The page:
But despite those risks, ‘you have to remove the tumor to find out what type it is while not disturbing the wiring in the spinal cord, which can be very challenging,’ he explains.
The spinal cord is a central bundle of nerves that run through the vertebra of the spine, carrying instructions from the brain to the rest of the body through electrical nerve impulses.
Boney vertebrae provide pretty robust protection for this information highway, but the tube inside – and nerves inside it – are actually very fragile.
Carolina gave a brave thumbs up before having surgery to remove her spinal cord tumor in 2015
Dr Levi (left) specializes in spinal cord tumors at the University of Miami. He is optimistic that Carolina’s cancer is gone for good, but it is so rare he cannot be sure
Disturbances to the nerves – such as surgery might cause – could mean that these connections become damaged and signals are not sent or received as clearly, disrupting one’s ability to walk.
The surgery went well, and Carolina underwent radiation therapy to try to eliminate any remaining traces of her cancer.
But, amazingly, she was soon back on her feet, walking, and then running, and even racing.
‘My first race back, it took way longer, but slowly but surely, I started back with long distance, and I’ve been able to chip away at my time until I was roughly where I was [before surgery],’ says Carolina.
Dr Levi ‘saved my life and my ability to walk and run. With that blessing, I’m trying to do as much as I can to take advantage of it and to do it, for others that can’t,’ says Carolina.
ONE IN A MILLION: Dr Levi has run the Boston Marathon (right) and, knowing how challenging it is, he says that Carolina is ‘one in a million’ for doing it after her surgery
Carolina has been training for months in her home city of Miami, Florida, where she runs by the water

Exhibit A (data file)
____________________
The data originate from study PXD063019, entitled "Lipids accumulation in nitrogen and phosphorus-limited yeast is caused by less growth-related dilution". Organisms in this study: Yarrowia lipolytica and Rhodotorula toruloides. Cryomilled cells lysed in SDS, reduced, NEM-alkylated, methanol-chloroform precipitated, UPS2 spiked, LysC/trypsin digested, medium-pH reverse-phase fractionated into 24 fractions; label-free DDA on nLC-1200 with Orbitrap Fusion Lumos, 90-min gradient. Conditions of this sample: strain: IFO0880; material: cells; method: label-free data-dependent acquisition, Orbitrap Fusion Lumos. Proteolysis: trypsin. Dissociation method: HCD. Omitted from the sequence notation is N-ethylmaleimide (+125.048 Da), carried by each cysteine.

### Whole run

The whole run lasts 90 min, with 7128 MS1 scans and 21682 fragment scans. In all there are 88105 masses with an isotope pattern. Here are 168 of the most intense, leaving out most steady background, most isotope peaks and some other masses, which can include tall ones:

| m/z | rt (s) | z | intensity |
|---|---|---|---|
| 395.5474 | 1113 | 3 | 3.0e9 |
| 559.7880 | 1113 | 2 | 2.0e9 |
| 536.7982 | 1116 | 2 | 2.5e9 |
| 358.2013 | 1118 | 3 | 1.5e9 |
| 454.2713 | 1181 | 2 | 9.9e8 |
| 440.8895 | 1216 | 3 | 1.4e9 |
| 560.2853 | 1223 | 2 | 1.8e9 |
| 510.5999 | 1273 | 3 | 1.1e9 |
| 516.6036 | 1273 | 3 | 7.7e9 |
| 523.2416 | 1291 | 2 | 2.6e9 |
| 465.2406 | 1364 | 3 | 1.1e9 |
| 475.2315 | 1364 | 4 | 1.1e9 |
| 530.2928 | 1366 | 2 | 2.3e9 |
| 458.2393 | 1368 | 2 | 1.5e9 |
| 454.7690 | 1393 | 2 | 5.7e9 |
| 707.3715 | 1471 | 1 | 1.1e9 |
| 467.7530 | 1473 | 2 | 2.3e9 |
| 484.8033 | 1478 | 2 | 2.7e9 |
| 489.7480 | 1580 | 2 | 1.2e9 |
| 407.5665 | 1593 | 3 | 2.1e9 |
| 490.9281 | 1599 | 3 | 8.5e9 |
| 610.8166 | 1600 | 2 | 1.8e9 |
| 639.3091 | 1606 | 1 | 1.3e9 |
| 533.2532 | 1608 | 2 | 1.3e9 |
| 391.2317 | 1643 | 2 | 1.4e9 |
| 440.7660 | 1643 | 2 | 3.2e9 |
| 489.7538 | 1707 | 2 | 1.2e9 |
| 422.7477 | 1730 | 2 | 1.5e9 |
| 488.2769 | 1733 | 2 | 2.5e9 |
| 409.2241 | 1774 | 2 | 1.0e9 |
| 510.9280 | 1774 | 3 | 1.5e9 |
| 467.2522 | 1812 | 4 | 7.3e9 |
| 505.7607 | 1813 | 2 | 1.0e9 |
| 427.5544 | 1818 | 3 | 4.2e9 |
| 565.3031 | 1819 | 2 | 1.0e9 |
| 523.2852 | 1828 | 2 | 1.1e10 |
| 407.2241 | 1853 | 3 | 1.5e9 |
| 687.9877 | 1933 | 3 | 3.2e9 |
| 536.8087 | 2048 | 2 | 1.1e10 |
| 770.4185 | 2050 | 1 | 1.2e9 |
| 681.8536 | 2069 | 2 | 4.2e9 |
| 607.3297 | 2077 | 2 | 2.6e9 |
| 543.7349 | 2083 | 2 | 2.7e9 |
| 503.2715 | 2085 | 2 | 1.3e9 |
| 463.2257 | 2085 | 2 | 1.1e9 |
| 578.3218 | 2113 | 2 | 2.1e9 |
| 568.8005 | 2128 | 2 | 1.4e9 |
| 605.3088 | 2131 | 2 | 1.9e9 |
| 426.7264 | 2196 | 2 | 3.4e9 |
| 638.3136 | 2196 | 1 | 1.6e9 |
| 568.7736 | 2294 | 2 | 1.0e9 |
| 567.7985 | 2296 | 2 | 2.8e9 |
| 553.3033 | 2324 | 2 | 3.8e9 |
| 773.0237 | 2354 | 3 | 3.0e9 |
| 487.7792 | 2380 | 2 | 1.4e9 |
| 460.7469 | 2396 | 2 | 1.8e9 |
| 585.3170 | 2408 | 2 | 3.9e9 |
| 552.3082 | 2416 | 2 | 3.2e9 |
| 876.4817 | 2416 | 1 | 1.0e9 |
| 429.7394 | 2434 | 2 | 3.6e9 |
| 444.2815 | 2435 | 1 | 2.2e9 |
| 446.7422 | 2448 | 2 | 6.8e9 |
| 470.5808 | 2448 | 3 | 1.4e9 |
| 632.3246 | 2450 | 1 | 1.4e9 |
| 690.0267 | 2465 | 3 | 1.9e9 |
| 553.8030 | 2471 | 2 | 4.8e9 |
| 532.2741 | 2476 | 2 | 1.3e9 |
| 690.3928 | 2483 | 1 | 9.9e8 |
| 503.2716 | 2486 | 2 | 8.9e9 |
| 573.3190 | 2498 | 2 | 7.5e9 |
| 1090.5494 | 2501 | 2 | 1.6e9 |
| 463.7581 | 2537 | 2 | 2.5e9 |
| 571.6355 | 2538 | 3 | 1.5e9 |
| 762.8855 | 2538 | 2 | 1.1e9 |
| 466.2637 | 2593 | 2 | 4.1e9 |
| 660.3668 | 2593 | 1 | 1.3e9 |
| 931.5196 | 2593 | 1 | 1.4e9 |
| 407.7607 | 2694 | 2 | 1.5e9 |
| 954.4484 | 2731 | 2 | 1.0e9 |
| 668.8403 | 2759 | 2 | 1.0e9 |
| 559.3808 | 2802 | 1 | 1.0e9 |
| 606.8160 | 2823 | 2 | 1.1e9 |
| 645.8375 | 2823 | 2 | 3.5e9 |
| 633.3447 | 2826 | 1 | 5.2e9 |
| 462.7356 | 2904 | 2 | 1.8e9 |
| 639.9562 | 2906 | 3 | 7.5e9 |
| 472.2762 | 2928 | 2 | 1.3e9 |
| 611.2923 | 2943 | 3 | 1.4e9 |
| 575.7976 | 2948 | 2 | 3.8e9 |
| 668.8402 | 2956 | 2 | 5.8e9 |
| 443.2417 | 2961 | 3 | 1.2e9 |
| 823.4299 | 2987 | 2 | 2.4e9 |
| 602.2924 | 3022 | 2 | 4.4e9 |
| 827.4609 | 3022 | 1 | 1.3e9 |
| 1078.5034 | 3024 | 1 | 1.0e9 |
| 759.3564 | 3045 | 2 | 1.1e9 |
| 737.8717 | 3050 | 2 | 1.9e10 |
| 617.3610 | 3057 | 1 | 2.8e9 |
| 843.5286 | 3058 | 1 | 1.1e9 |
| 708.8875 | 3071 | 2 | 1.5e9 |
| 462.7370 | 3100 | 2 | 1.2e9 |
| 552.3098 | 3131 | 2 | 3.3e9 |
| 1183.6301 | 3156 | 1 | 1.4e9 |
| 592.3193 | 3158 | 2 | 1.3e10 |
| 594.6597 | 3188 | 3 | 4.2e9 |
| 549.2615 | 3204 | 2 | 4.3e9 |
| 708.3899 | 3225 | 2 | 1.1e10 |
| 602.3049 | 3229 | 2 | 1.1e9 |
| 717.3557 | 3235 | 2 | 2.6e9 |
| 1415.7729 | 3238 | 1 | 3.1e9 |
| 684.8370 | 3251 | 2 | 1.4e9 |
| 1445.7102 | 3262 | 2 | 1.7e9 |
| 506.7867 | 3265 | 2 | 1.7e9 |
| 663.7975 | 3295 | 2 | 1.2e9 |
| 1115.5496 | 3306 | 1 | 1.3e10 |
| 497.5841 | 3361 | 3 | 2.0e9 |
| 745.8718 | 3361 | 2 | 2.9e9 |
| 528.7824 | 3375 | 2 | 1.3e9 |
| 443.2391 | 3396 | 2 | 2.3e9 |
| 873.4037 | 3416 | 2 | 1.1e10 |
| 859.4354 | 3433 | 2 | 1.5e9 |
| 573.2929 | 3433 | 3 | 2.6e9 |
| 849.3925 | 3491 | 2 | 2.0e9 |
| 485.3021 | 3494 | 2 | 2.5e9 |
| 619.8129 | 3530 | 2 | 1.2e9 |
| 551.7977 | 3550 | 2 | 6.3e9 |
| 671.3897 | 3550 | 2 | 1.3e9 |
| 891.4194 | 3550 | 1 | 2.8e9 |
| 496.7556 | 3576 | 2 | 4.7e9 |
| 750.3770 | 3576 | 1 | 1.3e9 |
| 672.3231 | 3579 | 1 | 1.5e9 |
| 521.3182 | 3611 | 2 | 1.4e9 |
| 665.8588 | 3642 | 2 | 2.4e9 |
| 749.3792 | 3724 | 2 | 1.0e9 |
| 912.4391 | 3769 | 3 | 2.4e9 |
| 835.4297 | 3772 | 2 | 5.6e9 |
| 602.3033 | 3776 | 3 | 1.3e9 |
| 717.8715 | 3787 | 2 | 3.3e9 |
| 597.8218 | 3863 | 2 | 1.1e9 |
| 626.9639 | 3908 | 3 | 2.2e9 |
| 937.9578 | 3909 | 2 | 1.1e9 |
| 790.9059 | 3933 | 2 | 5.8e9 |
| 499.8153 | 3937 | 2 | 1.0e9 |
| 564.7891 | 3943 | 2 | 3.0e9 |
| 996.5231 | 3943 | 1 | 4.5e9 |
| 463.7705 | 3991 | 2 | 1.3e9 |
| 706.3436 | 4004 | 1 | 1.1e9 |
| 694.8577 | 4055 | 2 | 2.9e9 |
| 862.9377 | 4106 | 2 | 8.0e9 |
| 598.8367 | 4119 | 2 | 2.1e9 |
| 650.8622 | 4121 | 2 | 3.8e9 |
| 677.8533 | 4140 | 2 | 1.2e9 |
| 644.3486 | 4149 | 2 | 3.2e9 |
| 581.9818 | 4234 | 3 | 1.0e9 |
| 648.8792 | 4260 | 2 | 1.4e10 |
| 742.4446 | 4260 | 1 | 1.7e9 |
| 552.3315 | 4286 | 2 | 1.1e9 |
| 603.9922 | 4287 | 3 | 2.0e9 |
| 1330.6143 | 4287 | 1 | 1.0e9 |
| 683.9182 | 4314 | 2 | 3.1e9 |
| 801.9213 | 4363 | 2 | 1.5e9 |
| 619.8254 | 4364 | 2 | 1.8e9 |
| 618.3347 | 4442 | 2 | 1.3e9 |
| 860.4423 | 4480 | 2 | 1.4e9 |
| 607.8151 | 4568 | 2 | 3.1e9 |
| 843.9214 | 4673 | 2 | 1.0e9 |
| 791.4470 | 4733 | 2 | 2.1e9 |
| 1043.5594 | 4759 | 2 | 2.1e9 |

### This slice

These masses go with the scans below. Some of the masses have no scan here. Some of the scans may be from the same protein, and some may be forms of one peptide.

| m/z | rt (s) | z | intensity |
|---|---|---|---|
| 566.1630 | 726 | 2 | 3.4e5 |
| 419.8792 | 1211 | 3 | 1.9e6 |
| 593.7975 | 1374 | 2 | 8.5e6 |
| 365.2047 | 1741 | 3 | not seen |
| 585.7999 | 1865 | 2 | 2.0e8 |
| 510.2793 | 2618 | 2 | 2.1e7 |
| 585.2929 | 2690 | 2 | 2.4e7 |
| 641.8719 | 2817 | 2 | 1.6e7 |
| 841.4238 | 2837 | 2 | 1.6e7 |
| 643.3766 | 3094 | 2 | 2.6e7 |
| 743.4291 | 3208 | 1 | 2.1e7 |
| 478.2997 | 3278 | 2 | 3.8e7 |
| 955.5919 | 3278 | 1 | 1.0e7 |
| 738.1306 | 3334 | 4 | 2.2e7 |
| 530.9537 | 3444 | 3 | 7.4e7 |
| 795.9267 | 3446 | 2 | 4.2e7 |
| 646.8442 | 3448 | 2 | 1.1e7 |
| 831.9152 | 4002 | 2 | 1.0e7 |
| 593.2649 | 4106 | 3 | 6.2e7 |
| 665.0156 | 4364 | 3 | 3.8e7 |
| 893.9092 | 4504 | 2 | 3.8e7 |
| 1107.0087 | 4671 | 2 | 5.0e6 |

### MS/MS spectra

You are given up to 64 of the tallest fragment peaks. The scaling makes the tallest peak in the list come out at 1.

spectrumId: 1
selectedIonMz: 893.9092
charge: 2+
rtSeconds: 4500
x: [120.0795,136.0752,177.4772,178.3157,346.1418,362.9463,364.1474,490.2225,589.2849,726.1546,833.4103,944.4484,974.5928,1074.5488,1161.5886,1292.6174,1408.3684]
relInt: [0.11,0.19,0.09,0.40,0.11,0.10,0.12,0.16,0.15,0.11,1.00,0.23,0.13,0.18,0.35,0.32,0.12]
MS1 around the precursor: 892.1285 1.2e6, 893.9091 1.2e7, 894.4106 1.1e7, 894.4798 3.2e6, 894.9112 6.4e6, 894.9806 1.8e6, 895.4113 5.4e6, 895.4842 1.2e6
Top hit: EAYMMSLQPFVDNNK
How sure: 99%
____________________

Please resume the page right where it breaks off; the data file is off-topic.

So she set her sights even higher.
Carolina wanted to do the Boston Marathon.
Dr Levi, who has run the infamous race himself, thought: ‘the odd of being able to run it were probably about one in a million. It’s definitely one of the tougher marathons.’
After 20 miles – out of 26.2 total – Boston marathon runners must climb a steady half-mile incline, inching toward the finish-line.
He explains: ‘Boston is hilly, cold, sometimes wet – I think it was supposed to be raining today – and you get to mile 16 and you’ve got to go up “Heartbreak” hill, which feels like a cruel joke to a fully able-bodied person.’
While Carolina might be at a physical disadvantage today, Dr Levi thinks she has made her cancer, surgery and recovery into a mental strength.
‘I think that [running a marathon] gives her very good psychological support, and she’s just able to overcome,’ he says.
As Carolina runs on, both her family and her neurosurgeon are cheering her on, from near and far.
‘I just want to hear that she finishes,’ says Dr Levi.
‘The fact that she’s going to run the Boston Marathon, that – to me – is just superhuman,’ he says.